Mostly missing. I’ll take Obama’s initiative to combat antibiotic resistance–there’s a lot of good stuff in there, though, as always, on certain regulatory issues (e.g., reducing antibiotic use in agriculture, and reporting standards for antibiotic use in the NHSN) the devil is in the details. I have some minor quibbles about which current programs should be emphasized (NAHMS is specifically mentioned, while NARMS is not–and this is not an issue of non-rhotic accents).
Nonetheless, I like these goals:
This effort holds the potential to:
•Reduce the incidence of carbapenem-resistant Enterobacteriaceae (CRE) infections by 60 percent.
•Reduce the incidence of Clostridium difficile infection (CDI) and methicillin-resistant Staphylococcus aureus (MRSA) bloodstream infections by 50 percent.
•Reduce the incidence of multidrug-resistant Pseudomonas infections acquired during hospitalization by 35 percent.
•Spur at least a 25 percent reduction in the rate of multi-drug resistant Salmonella infections and pediatric and geriatric antibiotic-resistant invasive pneumococcal disease.
(an aside: I’m not sure Salmonella per se is a major issue, but if it serves as a mechanism to focus on farm-to-fork spread of
antibiotics antibiotic resistance, I’m on board)
What you’ll note is that the outcomes are defined in infection control terms. This is important, as too often, proposed solutions to antibiotic resistance are posed as a combination of drug discovery and smarter use of antibiotics (which, to be clear, are critical). However, the only part of the initiative that explicitly deals with infection control that I can find is this:
Improving the health and well-being of veterans. VA will improve the implementation and effectiveness of the VA Antimicrobial Stewardship Program. This program fosters the judicious use of antimicrobials through education, direct provider-to-provider stewardship, and surveillance, and supports and expands ongoing efforts to prevent emergence of multidrug-resistant organisms. All of these actions are focused on improving the health and well-being of our veteran population.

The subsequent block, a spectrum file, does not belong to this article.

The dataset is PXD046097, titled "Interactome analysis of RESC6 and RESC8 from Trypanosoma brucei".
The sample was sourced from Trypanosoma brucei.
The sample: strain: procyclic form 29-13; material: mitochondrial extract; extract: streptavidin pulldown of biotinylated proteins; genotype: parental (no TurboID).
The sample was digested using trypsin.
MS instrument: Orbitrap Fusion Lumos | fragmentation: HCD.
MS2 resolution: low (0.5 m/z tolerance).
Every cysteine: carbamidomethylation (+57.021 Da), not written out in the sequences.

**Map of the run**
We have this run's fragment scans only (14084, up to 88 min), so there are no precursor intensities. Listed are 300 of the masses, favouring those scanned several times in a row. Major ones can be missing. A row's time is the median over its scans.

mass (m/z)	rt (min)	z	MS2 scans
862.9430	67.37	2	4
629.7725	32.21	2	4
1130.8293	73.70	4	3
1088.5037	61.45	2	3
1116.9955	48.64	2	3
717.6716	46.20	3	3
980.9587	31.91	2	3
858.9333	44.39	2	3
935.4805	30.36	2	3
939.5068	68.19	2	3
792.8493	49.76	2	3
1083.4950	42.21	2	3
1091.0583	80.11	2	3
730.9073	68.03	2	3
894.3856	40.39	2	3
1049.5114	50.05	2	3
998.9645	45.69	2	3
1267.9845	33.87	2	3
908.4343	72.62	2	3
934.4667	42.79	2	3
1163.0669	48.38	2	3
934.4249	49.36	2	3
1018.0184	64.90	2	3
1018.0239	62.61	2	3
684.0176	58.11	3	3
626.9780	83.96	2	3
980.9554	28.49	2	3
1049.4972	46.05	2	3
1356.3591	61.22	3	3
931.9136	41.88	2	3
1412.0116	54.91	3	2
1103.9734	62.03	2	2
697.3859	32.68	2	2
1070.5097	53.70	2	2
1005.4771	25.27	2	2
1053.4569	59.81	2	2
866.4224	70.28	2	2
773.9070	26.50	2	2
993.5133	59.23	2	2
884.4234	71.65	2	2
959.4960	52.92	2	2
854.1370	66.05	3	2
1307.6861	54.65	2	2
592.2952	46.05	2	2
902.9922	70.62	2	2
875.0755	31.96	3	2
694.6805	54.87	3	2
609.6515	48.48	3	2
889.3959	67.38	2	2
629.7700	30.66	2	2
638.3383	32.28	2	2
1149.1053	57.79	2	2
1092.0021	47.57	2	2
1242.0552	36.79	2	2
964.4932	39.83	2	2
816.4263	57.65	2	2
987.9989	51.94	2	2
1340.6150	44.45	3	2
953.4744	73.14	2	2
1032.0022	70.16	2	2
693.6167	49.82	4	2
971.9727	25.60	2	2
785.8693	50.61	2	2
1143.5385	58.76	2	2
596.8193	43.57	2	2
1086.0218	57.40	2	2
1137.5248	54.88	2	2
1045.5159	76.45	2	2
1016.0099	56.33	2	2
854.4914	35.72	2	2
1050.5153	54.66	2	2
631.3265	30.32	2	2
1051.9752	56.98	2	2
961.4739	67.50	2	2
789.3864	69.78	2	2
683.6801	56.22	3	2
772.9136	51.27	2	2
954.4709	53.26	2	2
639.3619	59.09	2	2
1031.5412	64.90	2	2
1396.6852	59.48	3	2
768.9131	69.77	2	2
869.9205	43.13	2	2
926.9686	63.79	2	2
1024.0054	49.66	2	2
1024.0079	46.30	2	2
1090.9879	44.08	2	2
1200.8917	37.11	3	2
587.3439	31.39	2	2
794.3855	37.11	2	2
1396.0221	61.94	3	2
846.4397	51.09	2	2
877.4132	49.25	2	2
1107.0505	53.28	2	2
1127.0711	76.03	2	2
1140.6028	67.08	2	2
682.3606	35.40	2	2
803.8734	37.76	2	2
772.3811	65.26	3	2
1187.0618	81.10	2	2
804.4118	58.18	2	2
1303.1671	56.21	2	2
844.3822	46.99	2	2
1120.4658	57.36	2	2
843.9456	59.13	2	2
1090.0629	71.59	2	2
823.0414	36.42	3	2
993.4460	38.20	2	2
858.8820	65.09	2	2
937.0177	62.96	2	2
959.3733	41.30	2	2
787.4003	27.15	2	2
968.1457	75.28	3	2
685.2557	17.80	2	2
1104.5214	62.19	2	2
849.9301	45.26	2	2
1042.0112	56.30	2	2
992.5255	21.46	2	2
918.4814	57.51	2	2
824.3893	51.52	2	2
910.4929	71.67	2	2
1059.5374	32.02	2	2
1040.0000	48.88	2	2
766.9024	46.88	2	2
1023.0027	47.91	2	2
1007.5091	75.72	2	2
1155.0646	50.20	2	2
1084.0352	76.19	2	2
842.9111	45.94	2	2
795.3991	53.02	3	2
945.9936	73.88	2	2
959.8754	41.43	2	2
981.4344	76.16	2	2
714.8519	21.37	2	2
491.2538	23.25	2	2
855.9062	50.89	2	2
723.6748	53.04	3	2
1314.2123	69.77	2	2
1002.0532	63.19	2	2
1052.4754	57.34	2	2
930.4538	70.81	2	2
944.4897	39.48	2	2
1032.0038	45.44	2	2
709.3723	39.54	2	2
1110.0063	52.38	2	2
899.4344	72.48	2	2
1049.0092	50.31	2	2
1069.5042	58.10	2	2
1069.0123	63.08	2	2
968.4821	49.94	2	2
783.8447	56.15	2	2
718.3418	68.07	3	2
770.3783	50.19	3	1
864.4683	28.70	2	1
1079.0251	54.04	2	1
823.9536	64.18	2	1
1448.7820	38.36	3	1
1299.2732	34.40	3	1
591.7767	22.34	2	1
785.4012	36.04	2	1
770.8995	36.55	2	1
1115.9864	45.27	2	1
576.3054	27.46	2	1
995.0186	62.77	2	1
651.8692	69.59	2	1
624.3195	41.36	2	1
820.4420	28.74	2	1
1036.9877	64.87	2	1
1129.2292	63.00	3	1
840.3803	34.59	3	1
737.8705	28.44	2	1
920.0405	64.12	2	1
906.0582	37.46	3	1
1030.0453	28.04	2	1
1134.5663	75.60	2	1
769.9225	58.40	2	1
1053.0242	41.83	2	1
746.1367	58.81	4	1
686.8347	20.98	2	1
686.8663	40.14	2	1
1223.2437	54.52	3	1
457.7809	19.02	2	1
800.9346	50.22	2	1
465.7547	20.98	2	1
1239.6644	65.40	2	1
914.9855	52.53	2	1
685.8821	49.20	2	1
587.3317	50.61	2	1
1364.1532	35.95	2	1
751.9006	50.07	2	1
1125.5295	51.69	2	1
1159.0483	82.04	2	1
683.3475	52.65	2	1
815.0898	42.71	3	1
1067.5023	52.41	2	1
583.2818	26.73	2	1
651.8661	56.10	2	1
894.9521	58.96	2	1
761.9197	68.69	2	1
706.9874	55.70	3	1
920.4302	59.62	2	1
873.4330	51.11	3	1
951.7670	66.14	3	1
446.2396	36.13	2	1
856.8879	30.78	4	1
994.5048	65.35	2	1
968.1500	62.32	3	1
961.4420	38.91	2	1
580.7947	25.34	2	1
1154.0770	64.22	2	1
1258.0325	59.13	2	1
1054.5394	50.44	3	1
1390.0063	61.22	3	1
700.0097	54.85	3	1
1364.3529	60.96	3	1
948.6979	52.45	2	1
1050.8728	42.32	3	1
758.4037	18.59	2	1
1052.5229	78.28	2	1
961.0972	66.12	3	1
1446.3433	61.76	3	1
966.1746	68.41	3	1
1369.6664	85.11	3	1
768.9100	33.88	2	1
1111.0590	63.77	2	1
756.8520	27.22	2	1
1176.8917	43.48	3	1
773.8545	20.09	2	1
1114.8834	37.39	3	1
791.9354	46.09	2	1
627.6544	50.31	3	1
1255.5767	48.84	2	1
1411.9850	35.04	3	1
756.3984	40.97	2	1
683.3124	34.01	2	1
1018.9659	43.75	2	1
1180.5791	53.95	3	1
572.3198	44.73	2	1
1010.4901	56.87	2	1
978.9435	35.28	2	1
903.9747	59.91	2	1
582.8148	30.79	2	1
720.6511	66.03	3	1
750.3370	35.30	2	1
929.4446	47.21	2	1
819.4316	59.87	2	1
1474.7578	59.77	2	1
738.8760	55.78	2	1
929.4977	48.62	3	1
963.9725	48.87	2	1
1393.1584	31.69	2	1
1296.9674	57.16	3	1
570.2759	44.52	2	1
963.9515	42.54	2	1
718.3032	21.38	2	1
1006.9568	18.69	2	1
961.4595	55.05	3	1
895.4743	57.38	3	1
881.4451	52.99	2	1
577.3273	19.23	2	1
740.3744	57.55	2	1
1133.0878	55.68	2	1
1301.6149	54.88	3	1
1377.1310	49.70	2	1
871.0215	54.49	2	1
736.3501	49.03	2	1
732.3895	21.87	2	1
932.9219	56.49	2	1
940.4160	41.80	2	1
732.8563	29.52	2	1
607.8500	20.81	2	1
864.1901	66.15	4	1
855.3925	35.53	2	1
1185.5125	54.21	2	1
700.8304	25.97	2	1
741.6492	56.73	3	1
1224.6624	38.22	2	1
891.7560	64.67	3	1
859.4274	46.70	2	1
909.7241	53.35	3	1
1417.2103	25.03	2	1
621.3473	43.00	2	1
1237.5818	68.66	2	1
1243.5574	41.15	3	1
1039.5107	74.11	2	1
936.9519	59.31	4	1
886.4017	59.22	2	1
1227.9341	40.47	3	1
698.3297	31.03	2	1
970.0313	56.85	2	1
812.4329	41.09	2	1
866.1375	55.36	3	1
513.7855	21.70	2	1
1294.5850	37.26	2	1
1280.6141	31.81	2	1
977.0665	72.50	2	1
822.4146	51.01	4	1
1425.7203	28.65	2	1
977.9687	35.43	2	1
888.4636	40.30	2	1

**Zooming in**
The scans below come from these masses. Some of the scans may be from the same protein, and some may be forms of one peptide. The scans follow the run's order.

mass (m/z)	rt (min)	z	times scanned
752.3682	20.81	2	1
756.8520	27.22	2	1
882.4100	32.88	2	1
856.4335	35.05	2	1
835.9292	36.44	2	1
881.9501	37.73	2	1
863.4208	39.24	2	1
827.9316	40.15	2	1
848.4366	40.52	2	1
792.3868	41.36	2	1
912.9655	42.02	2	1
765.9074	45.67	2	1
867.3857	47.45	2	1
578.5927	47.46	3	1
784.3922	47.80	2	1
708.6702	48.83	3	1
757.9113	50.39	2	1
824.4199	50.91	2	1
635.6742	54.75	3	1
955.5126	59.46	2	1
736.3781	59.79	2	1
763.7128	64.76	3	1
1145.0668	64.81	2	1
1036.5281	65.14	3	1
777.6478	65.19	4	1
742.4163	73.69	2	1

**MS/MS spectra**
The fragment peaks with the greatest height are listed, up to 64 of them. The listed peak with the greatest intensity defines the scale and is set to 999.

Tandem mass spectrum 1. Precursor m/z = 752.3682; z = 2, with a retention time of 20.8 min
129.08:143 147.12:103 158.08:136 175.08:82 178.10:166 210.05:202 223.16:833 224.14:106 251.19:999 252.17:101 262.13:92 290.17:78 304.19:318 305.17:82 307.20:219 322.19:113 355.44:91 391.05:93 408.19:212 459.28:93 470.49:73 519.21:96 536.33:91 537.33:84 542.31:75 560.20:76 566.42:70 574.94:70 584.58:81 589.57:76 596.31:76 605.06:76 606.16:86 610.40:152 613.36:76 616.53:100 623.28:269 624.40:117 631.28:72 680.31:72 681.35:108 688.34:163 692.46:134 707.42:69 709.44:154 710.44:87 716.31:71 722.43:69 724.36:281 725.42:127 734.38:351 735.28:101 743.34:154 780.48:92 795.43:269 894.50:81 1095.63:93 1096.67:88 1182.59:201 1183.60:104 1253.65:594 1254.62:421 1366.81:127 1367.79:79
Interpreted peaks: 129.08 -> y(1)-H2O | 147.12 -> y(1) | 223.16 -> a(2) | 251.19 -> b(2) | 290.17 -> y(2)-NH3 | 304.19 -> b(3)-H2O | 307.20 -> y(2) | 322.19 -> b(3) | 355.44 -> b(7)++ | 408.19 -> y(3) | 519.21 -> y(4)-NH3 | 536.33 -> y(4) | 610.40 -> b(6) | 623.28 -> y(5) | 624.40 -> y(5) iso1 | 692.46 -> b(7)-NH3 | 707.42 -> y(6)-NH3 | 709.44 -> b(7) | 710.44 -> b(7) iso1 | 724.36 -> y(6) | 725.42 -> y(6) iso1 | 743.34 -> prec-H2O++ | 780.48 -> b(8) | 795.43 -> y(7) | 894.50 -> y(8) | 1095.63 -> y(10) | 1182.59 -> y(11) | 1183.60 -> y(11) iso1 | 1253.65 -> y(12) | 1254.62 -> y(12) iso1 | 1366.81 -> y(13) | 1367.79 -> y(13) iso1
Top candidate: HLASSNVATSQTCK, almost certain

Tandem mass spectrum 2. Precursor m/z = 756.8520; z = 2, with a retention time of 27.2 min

The VA Antimicrobial Stewardship Program has some very good infection components, but the lack of emphasis on preventing unnecessary infections, whether they be susceptible or resistant to antibiotics, should be (and hopefully, is) part of the solution. To put this another way, every time we have to treat an unnecessary infection, we use antibiotics when we shouldn’t have. At the same time, we potentially create an asymptomatic carrier (‘MRSA Mary’) of either the disease-causing resistant organism (obviously, only if it was resistant), or potentially enable the transfer of resistance into another organism (or strain) which can then serve as a reservoir of resistance.
At this year’s ICAAC meeting, there was a very interesting, debate-oriented symposium about hand hygiene* and decolonization (the latter is the attempt to prevent patients from being asymptomatic carriers). We need to figure out what the best practices are, and then get those into hospitals. Infection prevention is a key component of protecting the power of antibiotics.
The obvious locus for this research is AHRQ, but I can understand why the administration didn’t mention AHRQ at all: the Republicans want to kill AHRQ because they believe evidence-based assessment will lead to death panels.
Overall, it’s a very good proposal, but there should have been–and still could be–a greater emphasis on the unsexy business of infection control.
Related post: Scary Disease Woman (aka ‘Maryn McKenna’) has some interesting thoughts about the initiative here.
*At least one hospital has essentially moved to gloving up every time a healthcare provider enters a patients room or pod, as opposed to trying to increase hand washing compliance.